For a nation whose past half-century rivals few others in its complexity and brutality, Colombia is rightfully being lauded for its spectacular turnaround, at least by those who are paying attention. In recent times the government has sought out peace talks with the leftist guerrilla movement Los FARC (Revolutionary Armed Forces of Colombia), with whom they’ve been battling since 1964. Furthermore it has confronted the issue of drug trafficking head on, whilst improving its cities through upgraded transport systems and educational programs thanks to large external investment and a renewed focus on entrepreneurship. Despite this significant change it’s far from a finished product. Given its recent and fragile history, the Colombians’ immense pride comes with an underlying cynicism, and who can blame them? For every person that speaks of their love for the country, there is always another that speaks of their distrust for their compatriots.
From a traveller’s perspective however, Colombia is undeniably one of the world’s most exciting and rewarding countries to explore - even for a nation situated in a continent as geographically spectacular as South America, its diversity is truly astonishing. There are 58 nationally protected areas which include the Amazon in the south east, the steamy jungles of the north where you can witness La Ciudad Perdida or 'The Lost City', whilst not forgetting the trekking available through the peaks of the Andes in the centre. On top of an Atlantic and Pacific coast, Colombia also owns two small idyllic islands located near Nicaragua (San Andres and Providencia) which lend themselves to a much more Caribbean way of life.
The main cities Bogotá, Medellín, Cali and Cartagena all claim their own identities and are compete fiercely with each other (none more so than Bogotá and Medellín). Their differences nevertheless make it special and worthwhile when visiting each one - something I haven’t found to be true of any other South American country. Wandering around any one of the colonial villages such as Villa de Leyva can be just as fulfilling however, especially if you are searching for something that seems to be fairly elusive here: peace and quiet. Indeed the numerous national holidays are put to good use with explosive festivals that show off the colour of the country and the love that the locals have for partying. For that is above all the most striking thing about Colombia: beyond any natural or historical wonder, the locals stand out as extraordinarily friendly and welcoming. At times it’s hard to imagine how the Colombia of today could ever have been so dramatically different from that of 20 years ago.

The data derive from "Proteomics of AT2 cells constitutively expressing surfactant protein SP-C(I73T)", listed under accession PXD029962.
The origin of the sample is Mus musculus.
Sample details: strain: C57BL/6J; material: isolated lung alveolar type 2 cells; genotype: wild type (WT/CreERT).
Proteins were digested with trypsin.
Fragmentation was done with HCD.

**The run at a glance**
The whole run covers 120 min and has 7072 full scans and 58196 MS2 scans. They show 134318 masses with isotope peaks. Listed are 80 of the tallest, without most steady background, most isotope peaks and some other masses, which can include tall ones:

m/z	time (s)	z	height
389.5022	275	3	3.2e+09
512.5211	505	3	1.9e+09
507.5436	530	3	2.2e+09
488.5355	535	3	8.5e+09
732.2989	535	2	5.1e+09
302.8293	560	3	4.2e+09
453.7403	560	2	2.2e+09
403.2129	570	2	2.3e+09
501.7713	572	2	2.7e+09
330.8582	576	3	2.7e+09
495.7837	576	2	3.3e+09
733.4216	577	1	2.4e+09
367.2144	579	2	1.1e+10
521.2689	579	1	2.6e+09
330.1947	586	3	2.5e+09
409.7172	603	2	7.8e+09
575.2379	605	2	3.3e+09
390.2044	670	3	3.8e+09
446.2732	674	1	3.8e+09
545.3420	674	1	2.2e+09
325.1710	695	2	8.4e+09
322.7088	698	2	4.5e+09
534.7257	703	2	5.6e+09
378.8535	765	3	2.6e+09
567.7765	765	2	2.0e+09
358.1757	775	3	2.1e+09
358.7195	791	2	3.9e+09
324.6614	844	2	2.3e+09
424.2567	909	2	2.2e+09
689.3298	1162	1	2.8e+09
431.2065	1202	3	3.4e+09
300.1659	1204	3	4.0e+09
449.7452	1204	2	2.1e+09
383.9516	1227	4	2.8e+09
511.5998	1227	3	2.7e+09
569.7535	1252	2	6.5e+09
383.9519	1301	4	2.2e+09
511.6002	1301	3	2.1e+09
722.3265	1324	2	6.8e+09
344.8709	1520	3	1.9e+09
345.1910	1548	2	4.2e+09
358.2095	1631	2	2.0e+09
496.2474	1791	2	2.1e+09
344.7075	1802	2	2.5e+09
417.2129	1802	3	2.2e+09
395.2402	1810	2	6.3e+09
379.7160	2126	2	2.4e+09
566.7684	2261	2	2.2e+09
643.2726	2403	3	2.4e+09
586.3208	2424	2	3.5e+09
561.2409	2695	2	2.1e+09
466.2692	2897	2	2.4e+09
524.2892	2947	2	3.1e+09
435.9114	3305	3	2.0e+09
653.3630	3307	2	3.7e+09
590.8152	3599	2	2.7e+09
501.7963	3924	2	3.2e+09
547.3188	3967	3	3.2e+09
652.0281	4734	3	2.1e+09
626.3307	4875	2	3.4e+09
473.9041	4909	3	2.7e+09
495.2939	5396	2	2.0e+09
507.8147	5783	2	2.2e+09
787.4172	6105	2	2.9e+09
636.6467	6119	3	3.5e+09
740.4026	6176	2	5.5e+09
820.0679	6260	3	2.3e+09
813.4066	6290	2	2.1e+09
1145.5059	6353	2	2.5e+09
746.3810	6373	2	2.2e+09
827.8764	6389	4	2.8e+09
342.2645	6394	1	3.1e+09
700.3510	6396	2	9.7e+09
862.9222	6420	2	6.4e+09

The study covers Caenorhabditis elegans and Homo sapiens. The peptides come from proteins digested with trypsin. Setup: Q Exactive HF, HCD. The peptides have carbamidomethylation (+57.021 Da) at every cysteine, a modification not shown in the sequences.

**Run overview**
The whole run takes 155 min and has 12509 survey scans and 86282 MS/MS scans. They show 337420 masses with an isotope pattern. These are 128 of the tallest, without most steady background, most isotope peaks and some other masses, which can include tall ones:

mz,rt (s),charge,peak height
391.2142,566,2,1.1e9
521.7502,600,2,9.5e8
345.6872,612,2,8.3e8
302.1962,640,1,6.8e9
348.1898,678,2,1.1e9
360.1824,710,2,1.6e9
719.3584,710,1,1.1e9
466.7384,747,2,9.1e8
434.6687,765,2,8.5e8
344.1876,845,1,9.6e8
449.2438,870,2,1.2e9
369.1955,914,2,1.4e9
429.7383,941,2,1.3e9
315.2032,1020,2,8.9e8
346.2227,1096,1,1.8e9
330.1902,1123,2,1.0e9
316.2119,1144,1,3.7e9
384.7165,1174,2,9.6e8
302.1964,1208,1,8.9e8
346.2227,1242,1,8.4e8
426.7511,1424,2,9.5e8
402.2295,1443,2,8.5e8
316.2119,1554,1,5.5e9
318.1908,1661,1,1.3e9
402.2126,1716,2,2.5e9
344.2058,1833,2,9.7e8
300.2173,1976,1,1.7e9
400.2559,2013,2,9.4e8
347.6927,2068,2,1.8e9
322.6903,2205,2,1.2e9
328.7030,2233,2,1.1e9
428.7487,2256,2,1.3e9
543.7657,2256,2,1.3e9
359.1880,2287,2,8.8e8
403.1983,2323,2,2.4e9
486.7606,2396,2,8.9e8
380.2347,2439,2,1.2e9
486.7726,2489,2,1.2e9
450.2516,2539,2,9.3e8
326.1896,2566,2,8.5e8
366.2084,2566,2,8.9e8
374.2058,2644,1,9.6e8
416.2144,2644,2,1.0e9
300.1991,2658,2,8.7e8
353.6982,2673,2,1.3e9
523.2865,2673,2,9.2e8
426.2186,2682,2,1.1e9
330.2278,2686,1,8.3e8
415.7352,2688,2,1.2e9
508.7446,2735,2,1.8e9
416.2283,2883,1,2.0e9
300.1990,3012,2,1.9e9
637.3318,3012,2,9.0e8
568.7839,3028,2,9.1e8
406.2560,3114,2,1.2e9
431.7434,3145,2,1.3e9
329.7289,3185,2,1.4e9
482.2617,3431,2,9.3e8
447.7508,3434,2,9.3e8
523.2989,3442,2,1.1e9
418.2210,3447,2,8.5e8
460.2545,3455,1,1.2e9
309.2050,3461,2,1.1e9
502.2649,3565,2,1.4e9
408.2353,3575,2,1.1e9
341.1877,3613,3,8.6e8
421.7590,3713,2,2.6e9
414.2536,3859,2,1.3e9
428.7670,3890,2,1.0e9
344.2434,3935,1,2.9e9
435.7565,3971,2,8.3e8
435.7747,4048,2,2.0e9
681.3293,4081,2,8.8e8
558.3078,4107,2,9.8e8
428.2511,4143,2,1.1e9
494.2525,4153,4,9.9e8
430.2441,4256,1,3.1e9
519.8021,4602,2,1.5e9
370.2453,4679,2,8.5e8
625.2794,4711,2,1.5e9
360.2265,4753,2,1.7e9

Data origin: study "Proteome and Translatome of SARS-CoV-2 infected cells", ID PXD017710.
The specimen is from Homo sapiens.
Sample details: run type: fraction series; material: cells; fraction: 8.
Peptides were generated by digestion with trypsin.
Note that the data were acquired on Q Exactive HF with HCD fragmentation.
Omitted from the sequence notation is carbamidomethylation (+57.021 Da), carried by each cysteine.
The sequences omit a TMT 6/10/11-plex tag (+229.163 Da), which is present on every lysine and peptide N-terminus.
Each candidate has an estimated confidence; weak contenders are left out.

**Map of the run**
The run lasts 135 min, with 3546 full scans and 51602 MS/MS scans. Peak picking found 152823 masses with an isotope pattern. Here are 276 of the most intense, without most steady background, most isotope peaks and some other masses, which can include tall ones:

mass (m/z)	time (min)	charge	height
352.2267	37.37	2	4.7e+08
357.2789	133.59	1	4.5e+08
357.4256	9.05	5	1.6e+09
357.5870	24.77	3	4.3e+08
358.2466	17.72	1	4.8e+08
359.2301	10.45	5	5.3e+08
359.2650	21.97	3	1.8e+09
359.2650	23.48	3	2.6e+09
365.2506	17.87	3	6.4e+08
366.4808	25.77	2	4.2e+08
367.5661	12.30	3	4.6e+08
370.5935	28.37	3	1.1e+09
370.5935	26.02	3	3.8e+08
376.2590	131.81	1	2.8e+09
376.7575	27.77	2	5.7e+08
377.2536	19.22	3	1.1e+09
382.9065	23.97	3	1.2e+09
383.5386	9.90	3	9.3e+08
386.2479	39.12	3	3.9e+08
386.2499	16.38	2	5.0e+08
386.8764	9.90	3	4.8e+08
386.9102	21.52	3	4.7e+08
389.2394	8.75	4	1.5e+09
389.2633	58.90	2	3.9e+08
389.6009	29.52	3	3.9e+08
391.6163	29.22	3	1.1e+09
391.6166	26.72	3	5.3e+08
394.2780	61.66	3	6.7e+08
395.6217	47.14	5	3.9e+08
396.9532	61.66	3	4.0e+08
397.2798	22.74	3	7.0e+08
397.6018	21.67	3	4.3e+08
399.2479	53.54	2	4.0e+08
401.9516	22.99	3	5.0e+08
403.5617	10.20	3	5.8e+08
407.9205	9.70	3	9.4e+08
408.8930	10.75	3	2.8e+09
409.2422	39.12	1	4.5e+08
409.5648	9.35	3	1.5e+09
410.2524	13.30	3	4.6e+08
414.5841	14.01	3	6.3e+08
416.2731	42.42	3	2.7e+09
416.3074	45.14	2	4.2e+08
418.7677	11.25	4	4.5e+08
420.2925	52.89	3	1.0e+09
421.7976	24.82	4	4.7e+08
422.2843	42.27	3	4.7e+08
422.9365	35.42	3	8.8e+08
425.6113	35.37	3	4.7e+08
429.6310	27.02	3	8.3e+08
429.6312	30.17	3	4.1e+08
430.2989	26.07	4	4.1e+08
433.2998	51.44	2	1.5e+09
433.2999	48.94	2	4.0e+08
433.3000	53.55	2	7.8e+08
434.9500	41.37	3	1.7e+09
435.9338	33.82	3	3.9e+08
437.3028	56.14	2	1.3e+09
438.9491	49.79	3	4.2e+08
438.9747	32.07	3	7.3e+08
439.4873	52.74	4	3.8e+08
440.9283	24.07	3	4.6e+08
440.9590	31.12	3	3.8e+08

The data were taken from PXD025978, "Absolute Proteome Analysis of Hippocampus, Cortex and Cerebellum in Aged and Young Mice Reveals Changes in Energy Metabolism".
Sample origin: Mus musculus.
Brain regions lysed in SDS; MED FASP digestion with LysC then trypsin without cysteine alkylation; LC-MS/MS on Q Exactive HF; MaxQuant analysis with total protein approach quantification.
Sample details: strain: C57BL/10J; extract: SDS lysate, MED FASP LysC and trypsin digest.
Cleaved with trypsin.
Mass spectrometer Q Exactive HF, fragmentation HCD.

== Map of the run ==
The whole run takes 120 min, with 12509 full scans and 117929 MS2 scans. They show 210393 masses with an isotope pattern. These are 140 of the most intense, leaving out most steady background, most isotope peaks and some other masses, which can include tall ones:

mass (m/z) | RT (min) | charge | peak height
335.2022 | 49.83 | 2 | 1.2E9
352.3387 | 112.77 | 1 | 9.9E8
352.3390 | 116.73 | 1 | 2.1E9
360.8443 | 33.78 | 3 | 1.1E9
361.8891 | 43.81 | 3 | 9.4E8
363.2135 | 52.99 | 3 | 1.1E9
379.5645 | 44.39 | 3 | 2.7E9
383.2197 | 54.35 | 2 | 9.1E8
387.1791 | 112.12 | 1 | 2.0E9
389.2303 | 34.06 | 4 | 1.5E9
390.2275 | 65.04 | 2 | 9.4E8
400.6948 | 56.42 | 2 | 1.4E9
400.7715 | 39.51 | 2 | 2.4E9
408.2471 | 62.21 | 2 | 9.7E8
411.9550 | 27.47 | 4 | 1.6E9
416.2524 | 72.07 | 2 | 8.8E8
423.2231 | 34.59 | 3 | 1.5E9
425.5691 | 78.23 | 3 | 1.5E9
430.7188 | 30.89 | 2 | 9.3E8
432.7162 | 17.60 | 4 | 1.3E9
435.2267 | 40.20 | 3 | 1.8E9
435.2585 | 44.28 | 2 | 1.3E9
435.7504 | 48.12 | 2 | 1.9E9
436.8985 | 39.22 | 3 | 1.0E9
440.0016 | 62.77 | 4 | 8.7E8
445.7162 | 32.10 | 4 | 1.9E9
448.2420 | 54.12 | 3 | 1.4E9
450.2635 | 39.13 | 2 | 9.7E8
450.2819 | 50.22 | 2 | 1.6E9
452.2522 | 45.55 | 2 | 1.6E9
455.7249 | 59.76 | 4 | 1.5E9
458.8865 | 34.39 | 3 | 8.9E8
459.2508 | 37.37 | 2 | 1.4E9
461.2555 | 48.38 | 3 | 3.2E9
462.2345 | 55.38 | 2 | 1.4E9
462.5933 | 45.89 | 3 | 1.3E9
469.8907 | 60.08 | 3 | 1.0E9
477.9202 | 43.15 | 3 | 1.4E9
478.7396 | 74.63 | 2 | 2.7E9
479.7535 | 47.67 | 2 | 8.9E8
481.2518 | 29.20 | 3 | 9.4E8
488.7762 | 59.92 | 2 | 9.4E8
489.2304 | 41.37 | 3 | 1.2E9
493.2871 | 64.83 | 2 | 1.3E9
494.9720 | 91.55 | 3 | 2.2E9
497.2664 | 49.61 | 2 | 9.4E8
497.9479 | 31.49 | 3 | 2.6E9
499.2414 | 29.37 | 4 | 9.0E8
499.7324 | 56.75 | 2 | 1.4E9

There are no two ways about it - the country is set for a boom in all senses of the word. With the strongest economy in all Latin America, a rapidly growing tourist industry, huge investment from overseas and valuable products available to export (coffee, flowers, emeralds and coal to name a few), Colombia has a bright future. As a languages student on my year abroad here, I have been fortunate enough to witness all that Colombia has to offer at a time when it is still relatively untouched by the huge numbers of foreigners found in neighbouring nations such as Brazil and Argentina. Inevitably, the day will finally come when this country’s reputation is not one of drugs or violence, rather its natural beauty and vibrant culture. Increasing numbers of tourists may bring fresh challenges for Colombia, but for now her cities, countryside and two coastlines are largely unspoilt, offering great opportunities for the traveller.